Keywords: Vietnam, Natural disasters, Investment, Recovery, Retail sales,
    Date: 2013
  8. By: Craninckx, Katrien; Huyghebaert, Nancy
    Abstract: This paper examines the impact of large acquirer shareholders on M&A value effects for 342 European takeovers completed in 1997–2007. Family-controlled firms on average generate more positive M&A value effects than other firms. Market participants thus seem to appreciate the long-term investment horizon typically held by controlling families in European listed firms. Interestingly, we show that this positive family effect is not related to a more efficient monitoring of management, since family owners cannot curb the negative association between managerial hubris and M&A value effects. In addition, the positive family effect disappears in industry-diversifying acquisitions, which implies that family owners in Europe may use corporate diversification to pursue diversification of the family wealth. Large institutional owners can curb managerial hubris, yet acquirers controlled by institutional block holders can never outperform family-controlled acquirers
    Date: 2013
  9. By: Sari Pekkala Kerr (Wellesley College); William R. Kerr (Harvard Business School, Entrepreneurial Management Unit); William F. Lincoln (John Hopkins University)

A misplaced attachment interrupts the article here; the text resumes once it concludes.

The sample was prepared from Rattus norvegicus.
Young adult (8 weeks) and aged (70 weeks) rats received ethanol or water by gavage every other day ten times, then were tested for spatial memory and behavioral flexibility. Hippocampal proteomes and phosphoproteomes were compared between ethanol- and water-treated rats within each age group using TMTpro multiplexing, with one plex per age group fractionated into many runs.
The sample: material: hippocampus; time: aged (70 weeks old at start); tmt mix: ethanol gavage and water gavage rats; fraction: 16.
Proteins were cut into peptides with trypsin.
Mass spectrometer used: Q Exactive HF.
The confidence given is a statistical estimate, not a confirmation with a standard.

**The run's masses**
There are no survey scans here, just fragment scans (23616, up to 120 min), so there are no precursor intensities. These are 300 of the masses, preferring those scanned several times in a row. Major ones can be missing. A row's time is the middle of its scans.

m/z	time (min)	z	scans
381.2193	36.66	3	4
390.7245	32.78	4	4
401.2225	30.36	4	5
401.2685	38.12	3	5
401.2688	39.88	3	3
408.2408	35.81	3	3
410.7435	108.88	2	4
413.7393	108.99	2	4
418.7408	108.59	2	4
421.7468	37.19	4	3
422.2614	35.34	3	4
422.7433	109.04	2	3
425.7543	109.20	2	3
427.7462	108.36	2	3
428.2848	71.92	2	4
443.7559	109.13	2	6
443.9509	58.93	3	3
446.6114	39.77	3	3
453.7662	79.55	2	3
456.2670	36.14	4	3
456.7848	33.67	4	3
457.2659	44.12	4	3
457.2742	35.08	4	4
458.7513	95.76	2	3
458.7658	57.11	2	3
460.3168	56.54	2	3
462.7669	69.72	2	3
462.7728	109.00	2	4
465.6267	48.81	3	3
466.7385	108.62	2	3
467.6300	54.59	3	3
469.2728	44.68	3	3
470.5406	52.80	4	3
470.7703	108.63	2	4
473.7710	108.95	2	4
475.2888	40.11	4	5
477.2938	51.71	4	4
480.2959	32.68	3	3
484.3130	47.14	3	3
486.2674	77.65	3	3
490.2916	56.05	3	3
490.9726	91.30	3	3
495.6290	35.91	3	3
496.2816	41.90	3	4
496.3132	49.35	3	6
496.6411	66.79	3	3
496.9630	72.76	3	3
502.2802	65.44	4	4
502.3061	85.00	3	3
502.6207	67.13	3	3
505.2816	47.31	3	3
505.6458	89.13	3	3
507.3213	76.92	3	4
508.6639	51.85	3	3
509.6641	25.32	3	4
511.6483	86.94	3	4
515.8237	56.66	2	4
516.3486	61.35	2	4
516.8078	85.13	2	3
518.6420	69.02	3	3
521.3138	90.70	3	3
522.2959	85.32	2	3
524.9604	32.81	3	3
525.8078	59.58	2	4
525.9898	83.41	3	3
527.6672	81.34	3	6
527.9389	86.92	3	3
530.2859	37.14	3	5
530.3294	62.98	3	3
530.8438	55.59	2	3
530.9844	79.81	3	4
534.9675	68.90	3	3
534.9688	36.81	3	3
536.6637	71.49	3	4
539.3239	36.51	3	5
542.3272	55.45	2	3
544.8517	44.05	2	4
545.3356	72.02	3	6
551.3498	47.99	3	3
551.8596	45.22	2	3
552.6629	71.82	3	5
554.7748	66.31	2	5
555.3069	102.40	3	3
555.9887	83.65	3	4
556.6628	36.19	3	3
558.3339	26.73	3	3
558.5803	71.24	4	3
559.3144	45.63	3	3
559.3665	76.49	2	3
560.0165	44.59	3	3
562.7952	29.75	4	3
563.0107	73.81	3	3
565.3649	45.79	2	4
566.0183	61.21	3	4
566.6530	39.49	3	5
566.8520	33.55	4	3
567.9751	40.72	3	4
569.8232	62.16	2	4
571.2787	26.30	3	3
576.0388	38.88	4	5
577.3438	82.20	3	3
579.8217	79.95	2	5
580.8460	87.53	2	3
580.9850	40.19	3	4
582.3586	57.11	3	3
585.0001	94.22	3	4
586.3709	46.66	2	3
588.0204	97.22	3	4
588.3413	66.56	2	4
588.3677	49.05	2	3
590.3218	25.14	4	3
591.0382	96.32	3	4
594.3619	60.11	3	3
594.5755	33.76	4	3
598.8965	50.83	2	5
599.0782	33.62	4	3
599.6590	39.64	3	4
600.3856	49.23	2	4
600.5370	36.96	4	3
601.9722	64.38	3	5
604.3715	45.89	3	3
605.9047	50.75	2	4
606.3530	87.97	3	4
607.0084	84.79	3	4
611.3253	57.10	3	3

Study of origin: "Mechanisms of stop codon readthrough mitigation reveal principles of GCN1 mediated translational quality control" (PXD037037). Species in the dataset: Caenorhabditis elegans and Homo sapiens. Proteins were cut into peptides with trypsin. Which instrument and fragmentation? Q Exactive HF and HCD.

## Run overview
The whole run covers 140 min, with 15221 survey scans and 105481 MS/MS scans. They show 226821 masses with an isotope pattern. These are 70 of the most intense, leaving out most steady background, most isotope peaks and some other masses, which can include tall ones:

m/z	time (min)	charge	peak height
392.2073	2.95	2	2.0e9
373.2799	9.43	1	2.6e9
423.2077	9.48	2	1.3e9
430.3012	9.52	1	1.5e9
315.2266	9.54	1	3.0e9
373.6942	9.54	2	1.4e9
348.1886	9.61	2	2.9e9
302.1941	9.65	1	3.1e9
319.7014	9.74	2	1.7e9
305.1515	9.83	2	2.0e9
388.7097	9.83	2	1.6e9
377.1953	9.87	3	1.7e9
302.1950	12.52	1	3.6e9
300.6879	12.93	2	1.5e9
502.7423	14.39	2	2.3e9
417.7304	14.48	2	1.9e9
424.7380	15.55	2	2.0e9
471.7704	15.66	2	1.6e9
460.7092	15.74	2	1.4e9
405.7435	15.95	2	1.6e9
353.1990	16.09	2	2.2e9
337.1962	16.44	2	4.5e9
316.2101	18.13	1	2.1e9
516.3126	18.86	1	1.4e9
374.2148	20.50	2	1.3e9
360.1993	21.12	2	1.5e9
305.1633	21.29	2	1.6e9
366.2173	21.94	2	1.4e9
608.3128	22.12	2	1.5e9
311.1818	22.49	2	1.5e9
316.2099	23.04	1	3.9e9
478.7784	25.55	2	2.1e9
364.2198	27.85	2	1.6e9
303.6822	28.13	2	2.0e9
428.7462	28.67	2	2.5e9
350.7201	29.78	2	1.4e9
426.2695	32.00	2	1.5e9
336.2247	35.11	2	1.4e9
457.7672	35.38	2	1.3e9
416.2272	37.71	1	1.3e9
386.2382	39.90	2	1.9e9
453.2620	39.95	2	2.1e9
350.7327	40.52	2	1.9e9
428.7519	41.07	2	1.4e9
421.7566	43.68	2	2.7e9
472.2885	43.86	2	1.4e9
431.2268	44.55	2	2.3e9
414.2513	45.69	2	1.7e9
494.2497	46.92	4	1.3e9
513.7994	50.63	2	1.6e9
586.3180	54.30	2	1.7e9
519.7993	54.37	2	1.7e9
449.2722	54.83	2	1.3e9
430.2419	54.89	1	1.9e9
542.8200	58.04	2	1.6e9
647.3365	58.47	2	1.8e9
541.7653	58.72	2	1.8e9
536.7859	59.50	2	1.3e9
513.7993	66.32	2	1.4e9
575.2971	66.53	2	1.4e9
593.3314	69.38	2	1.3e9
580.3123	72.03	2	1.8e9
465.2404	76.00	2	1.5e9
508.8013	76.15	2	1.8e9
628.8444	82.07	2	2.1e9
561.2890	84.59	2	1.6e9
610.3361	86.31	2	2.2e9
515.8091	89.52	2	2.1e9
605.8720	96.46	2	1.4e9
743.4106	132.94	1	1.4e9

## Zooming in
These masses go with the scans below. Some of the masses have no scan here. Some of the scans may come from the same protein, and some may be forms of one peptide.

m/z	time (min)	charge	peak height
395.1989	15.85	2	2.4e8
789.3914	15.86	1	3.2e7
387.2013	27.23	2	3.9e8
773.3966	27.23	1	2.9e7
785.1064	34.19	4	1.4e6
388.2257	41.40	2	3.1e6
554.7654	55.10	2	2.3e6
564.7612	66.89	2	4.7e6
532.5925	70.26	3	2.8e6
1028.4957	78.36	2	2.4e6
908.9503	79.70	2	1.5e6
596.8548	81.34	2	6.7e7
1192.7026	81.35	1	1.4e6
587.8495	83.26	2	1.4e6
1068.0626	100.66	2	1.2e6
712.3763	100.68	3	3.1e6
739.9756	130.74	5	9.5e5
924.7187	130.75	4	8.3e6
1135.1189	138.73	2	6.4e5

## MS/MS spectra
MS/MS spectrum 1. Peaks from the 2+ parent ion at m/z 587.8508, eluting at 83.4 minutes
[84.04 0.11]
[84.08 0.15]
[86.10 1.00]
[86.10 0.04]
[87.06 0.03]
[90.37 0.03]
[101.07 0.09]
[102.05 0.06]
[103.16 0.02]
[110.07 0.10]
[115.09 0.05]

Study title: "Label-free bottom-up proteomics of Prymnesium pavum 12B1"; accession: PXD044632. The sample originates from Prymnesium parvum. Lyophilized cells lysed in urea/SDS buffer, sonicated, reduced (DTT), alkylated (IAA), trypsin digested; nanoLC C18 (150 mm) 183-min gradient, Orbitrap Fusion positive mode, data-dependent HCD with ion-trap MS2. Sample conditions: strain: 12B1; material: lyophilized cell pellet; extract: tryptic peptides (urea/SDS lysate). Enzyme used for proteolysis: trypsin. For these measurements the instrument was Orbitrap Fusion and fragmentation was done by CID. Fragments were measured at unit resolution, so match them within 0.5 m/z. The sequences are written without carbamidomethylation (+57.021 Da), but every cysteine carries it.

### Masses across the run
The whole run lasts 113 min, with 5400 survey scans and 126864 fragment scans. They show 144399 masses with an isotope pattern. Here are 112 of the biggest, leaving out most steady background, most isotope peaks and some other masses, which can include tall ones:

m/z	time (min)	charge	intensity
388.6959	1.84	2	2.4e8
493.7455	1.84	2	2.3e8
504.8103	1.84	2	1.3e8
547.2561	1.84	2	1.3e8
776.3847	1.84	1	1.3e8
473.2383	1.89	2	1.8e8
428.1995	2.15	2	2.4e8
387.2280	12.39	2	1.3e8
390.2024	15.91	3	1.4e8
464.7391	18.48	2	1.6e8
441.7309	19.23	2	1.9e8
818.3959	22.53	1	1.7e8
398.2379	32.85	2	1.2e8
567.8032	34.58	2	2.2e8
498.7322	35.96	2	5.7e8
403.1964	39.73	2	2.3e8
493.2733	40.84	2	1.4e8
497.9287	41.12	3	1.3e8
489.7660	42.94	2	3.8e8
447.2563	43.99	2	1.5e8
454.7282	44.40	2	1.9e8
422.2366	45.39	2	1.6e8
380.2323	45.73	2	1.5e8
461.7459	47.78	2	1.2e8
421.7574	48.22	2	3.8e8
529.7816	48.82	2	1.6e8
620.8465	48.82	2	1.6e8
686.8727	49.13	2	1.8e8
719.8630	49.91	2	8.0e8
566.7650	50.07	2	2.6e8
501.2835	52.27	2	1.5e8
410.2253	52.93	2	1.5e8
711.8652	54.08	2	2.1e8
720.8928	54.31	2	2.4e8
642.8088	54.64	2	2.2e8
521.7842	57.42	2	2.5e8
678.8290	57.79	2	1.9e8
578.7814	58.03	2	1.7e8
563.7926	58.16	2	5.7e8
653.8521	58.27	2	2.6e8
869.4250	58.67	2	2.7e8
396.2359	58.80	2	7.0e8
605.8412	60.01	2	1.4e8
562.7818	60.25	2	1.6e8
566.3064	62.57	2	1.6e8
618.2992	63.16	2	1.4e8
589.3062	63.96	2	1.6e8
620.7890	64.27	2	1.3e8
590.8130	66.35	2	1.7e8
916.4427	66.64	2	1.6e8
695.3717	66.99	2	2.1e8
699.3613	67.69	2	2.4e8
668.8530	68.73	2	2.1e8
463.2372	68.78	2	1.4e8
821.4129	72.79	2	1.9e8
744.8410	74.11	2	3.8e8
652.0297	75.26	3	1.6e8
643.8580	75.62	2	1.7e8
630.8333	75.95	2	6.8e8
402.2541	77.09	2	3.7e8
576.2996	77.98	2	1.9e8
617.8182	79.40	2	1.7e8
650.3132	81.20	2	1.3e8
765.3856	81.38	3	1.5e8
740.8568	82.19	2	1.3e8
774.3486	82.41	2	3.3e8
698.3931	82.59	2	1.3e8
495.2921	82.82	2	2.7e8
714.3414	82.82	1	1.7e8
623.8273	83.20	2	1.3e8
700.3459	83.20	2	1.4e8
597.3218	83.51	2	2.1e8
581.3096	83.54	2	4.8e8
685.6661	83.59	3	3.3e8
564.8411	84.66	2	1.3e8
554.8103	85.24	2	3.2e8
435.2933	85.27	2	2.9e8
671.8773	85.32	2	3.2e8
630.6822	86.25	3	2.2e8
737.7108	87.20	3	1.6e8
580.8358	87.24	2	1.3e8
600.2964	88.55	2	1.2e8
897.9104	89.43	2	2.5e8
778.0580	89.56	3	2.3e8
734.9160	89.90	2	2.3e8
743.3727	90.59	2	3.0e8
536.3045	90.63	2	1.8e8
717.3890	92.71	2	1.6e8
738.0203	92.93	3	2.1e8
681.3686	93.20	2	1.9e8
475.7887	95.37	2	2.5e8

Abstract: We study the impact of skilled immigrants on the employment structures of U.S. firms using matched employer-employee data. Unlike most previous work, we use the firm as the lens of analysis to account for a greater level of heterogeneity and the fact that many skilled immigrant admissions are driven by firms themselves (e.g., the H-1B visa). OLS and IV specifications find rising overall employment of skilled workers with increased skilled immigrant employment by firm. Employment expansion is greater for younger natives than their older counterparts, and departure rates for older workers appear higher for those in STEM occupations compared to younger worker.
    Keywords: Immigration, Employment, Firms, Age, Scientists, Engineers, Inventors, H-1B.
    JEL: F15 F22 J44 J61 O31
    Date: 2013–11
  10. By: Picchio, Matteo (Università Politecnica delle Marche, Ancona); Staffolani, Stefano (Marche Polytechnic University)